Tumor-initiating stem cells (SCs) exhibit distinct patterns of transcription factors and gene expression compared to healthy counterparts. Here, we show that dramatic shifts in large open-chromatin domain (super-enhancer) landscapes underlie these differences and reflect tumor microenvironment. By in vivo super-enhancer and transcriptional profiling, we uncover a dynamic cancer-specific epigenetic network selectively enriched for binding motifs of a transcription factor cohort expressed in squamous cell carcinoma SCs (SCC-SCs). Many of their genes, including Ets2 and Elk3, are themselves regulated by SCC-SC super-enhancers suggesting a cooperative feed-forward loop. Malignant progression requires these genes, whose knockdown severely impairs tumor growth and prohibits progression from benign papillomas to SCCs. ETS2-deficiency disrupts the SCC-SC super-enhancer landscape and downstream cancer genes while ETS2-overactivation in epidermal-SCs induces hyperproliferation and SCC super-enhancer-associated genes Fos, Junb and Klf5. Together, our findings unearth an essential regulatory network required for the SCC-SC chromatin landscape and unveil its importance in malignant progression.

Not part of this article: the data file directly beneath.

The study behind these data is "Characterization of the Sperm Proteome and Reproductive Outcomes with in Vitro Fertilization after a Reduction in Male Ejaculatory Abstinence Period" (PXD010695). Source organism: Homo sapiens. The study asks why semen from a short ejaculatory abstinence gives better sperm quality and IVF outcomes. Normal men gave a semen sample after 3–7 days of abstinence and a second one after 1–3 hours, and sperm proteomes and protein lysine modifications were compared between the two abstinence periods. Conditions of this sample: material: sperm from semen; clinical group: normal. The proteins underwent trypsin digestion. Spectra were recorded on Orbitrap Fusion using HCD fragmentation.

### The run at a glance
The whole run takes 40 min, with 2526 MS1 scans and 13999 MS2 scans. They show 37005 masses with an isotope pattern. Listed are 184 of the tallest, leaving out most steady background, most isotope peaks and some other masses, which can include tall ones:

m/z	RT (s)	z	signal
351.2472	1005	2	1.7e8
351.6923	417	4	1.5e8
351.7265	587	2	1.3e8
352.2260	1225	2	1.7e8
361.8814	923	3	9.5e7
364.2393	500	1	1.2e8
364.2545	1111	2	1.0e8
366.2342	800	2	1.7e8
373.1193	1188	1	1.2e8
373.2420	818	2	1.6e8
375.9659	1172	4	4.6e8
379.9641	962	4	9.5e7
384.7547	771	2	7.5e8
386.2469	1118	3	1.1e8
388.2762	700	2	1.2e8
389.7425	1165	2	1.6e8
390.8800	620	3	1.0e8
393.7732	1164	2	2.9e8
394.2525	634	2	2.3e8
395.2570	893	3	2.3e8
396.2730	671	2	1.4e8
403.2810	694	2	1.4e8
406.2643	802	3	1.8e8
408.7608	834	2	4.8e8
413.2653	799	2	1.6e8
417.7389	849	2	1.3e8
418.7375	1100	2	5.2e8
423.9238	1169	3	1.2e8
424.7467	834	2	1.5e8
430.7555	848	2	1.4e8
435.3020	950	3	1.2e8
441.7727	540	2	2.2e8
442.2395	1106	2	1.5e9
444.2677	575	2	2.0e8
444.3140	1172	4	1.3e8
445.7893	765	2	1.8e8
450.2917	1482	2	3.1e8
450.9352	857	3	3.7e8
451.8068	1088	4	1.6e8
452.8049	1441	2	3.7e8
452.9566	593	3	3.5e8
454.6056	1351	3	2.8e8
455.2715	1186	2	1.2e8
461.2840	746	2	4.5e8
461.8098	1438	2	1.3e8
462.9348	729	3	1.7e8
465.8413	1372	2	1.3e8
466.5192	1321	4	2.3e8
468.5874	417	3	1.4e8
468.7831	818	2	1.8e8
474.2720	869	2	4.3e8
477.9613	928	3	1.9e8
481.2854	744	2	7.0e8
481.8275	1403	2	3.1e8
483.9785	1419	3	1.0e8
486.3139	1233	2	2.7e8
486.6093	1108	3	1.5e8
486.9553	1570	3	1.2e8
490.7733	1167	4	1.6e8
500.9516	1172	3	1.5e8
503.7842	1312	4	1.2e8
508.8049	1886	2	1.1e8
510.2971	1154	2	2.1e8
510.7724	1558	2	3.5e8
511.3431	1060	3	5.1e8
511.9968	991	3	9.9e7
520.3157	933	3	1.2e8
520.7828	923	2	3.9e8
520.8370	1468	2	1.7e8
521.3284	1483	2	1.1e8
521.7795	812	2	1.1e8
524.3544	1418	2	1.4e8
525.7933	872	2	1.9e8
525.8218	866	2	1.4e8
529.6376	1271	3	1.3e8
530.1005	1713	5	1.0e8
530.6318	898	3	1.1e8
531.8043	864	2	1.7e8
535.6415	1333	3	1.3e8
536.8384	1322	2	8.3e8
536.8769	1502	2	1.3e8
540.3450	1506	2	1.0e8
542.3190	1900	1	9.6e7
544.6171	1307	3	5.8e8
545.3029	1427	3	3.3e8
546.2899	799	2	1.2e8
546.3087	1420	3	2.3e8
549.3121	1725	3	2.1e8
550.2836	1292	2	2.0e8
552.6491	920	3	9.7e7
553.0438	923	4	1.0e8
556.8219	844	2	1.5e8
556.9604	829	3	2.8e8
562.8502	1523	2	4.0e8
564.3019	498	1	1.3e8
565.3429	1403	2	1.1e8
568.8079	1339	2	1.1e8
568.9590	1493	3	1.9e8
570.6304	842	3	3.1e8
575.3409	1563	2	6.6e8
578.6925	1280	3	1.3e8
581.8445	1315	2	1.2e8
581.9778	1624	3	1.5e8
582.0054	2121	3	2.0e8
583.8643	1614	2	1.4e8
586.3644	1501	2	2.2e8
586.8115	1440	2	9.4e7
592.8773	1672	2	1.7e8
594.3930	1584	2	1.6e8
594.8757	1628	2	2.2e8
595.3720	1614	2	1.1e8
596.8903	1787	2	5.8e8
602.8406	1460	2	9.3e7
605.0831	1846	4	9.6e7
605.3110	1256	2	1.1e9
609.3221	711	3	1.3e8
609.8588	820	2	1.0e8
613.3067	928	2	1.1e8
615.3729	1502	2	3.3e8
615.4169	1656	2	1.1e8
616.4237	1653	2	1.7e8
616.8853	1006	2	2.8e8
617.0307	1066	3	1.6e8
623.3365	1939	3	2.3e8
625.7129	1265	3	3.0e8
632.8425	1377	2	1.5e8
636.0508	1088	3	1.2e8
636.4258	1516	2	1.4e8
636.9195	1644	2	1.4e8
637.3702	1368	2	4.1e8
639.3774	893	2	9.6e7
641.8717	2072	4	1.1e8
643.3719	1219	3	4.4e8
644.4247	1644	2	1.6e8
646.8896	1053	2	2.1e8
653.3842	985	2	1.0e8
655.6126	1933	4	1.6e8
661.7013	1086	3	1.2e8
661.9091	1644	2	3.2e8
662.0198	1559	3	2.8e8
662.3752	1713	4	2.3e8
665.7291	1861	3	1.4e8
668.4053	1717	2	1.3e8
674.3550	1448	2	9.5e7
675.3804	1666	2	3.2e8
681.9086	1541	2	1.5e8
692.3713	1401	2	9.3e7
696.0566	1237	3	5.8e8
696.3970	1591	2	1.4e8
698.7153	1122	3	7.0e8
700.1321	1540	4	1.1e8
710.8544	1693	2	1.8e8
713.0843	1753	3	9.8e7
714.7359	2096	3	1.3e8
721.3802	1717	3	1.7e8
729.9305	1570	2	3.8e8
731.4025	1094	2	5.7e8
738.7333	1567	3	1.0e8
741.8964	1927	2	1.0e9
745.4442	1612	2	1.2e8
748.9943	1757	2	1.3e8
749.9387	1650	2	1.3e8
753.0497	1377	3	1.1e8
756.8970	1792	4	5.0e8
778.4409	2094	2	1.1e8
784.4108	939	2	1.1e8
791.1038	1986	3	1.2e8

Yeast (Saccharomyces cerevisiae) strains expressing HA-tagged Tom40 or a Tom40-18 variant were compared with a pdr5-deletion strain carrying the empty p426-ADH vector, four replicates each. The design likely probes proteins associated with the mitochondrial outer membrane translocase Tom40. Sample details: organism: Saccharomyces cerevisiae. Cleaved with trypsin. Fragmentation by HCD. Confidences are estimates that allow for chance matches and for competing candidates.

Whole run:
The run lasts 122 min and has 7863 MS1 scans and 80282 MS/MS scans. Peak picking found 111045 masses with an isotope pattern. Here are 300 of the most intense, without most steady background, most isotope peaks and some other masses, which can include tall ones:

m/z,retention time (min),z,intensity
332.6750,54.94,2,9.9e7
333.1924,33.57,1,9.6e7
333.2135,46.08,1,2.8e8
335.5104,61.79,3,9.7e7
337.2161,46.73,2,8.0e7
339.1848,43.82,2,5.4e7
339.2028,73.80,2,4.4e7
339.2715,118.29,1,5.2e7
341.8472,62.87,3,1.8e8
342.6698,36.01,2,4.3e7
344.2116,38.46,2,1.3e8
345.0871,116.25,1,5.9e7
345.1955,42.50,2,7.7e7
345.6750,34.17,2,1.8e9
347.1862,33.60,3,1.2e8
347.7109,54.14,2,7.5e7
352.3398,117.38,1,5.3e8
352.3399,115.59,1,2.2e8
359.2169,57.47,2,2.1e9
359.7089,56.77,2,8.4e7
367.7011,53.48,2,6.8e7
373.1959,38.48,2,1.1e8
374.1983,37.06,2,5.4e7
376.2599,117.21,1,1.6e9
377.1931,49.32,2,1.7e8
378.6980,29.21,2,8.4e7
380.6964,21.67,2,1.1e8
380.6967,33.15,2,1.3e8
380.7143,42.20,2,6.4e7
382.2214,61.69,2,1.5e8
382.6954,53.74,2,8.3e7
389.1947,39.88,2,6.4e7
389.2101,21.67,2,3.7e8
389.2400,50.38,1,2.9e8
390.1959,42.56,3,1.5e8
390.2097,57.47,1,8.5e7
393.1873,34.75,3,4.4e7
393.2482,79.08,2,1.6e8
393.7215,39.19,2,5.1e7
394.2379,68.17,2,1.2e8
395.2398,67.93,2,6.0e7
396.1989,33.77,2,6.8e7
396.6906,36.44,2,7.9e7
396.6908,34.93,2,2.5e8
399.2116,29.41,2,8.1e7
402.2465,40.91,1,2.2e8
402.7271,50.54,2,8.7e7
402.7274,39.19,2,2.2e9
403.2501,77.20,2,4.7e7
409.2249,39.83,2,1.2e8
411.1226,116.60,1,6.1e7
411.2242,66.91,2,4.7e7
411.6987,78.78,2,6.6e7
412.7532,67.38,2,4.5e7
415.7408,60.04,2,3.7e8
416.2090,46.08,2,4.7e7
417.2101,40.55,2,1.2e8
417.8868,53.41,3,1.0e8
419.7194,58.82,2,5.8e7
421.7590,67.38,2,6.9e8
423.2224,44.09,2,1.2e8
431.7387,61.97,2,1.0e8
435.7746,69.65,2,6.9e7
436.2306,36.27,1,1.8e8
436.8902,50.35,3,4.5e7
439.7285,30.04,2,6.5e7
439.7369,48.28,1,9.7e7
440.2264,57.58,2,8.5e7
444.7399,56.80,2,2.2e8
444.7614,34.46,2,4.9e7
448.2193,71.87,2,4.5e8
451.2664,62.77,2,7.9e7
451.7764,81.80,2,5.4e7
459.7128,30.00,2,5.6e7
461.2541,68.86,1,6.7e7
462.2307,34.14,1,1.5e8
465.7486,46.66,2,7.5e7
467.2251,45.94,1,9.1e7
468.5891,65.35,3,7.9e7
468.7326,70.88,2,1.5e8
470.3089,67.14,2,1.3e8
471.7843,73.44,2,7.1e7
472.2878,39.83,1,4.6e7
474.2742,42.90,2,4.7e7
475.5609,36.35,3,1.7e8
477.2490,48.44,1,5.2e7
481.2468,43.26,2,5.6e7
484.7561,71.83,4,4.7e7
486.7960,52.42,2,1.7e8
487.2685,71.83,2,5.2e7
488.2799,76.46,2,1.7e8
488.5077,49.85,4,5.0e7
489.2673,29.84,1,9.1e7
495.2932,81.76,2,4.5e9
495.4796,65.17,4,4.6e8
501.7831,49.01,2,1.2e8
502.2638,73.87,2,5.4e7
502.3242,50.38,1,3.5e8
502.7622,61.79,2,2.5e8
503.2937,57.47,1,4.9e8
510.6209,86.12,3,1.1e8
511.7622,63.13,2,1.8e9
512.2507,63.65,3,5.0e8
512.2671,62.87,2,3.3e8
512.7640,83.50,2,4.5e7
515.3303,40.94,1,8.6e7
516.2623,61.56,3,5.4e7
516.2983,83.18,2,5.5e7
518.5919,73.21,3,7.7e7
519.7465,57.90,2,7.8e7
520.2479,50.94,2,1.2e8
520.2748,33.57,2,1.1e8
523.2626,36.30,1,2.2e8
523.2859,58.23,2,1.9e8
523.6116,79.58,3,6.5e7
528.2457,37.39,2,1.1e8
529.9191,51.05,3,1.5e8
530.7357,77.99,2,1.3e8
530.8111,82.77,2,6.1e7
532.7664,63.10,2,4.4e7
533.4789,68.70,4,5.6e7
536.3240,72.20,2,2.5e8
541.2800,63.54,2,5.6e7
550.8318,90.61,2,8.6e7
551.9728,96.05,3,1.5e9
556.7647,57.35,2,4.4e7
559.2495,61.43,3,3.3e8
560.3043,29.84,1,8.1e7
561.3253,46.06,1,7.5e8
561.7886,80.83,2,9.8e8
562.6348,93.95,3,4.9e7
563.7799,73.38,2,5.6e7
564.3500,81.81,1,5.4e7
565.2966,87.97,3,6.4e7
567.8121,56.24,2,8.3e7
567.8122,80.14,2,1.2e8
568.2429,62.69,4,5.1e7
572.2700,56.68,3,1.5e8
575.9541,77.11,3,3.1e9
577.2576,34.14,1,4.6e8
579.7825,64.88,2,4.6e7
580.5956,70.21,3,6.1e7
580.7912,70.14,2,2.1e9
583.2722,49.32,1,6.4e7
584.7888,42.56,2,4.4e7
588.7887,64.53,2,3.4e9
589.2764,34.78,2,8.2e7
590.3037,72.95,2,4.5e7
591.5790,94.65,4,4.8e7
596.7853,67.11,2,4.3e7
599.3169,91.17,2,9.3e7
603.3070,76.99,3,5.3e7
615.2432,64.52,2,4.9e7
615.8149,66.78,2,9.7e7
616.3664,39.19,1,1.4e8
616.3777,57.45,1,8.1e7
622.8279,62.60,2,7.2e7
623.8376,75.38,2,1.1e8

Animal experimentation: Mice were maintained in the Association for Assessment and Accreditation of Laboratory Animal Care-accredited animal facility of The Rockefeller University (RU), and procedures were performed with Institutional Animal Care and Use Committee (IACUC)-approved protocols (#13622-H, #14693-H and #14765-H).
Human subjects: Tissue microarrays comprising healthy human skin samples, human skin SCCs as well as head and neck SCCs (HNSCC) were obtained from US Biomax, Rockeville. All tissue is collected under the highest ethical standards with the donor being informed completely and with their consent. The company followed standard medical care and protect the donors' privacy. All human tissues are collected under HIPPA approved protocols.
- Ali Shilatifard, Northwestern University Feinberg School of Medicine, United States
© 2015, Yang et al.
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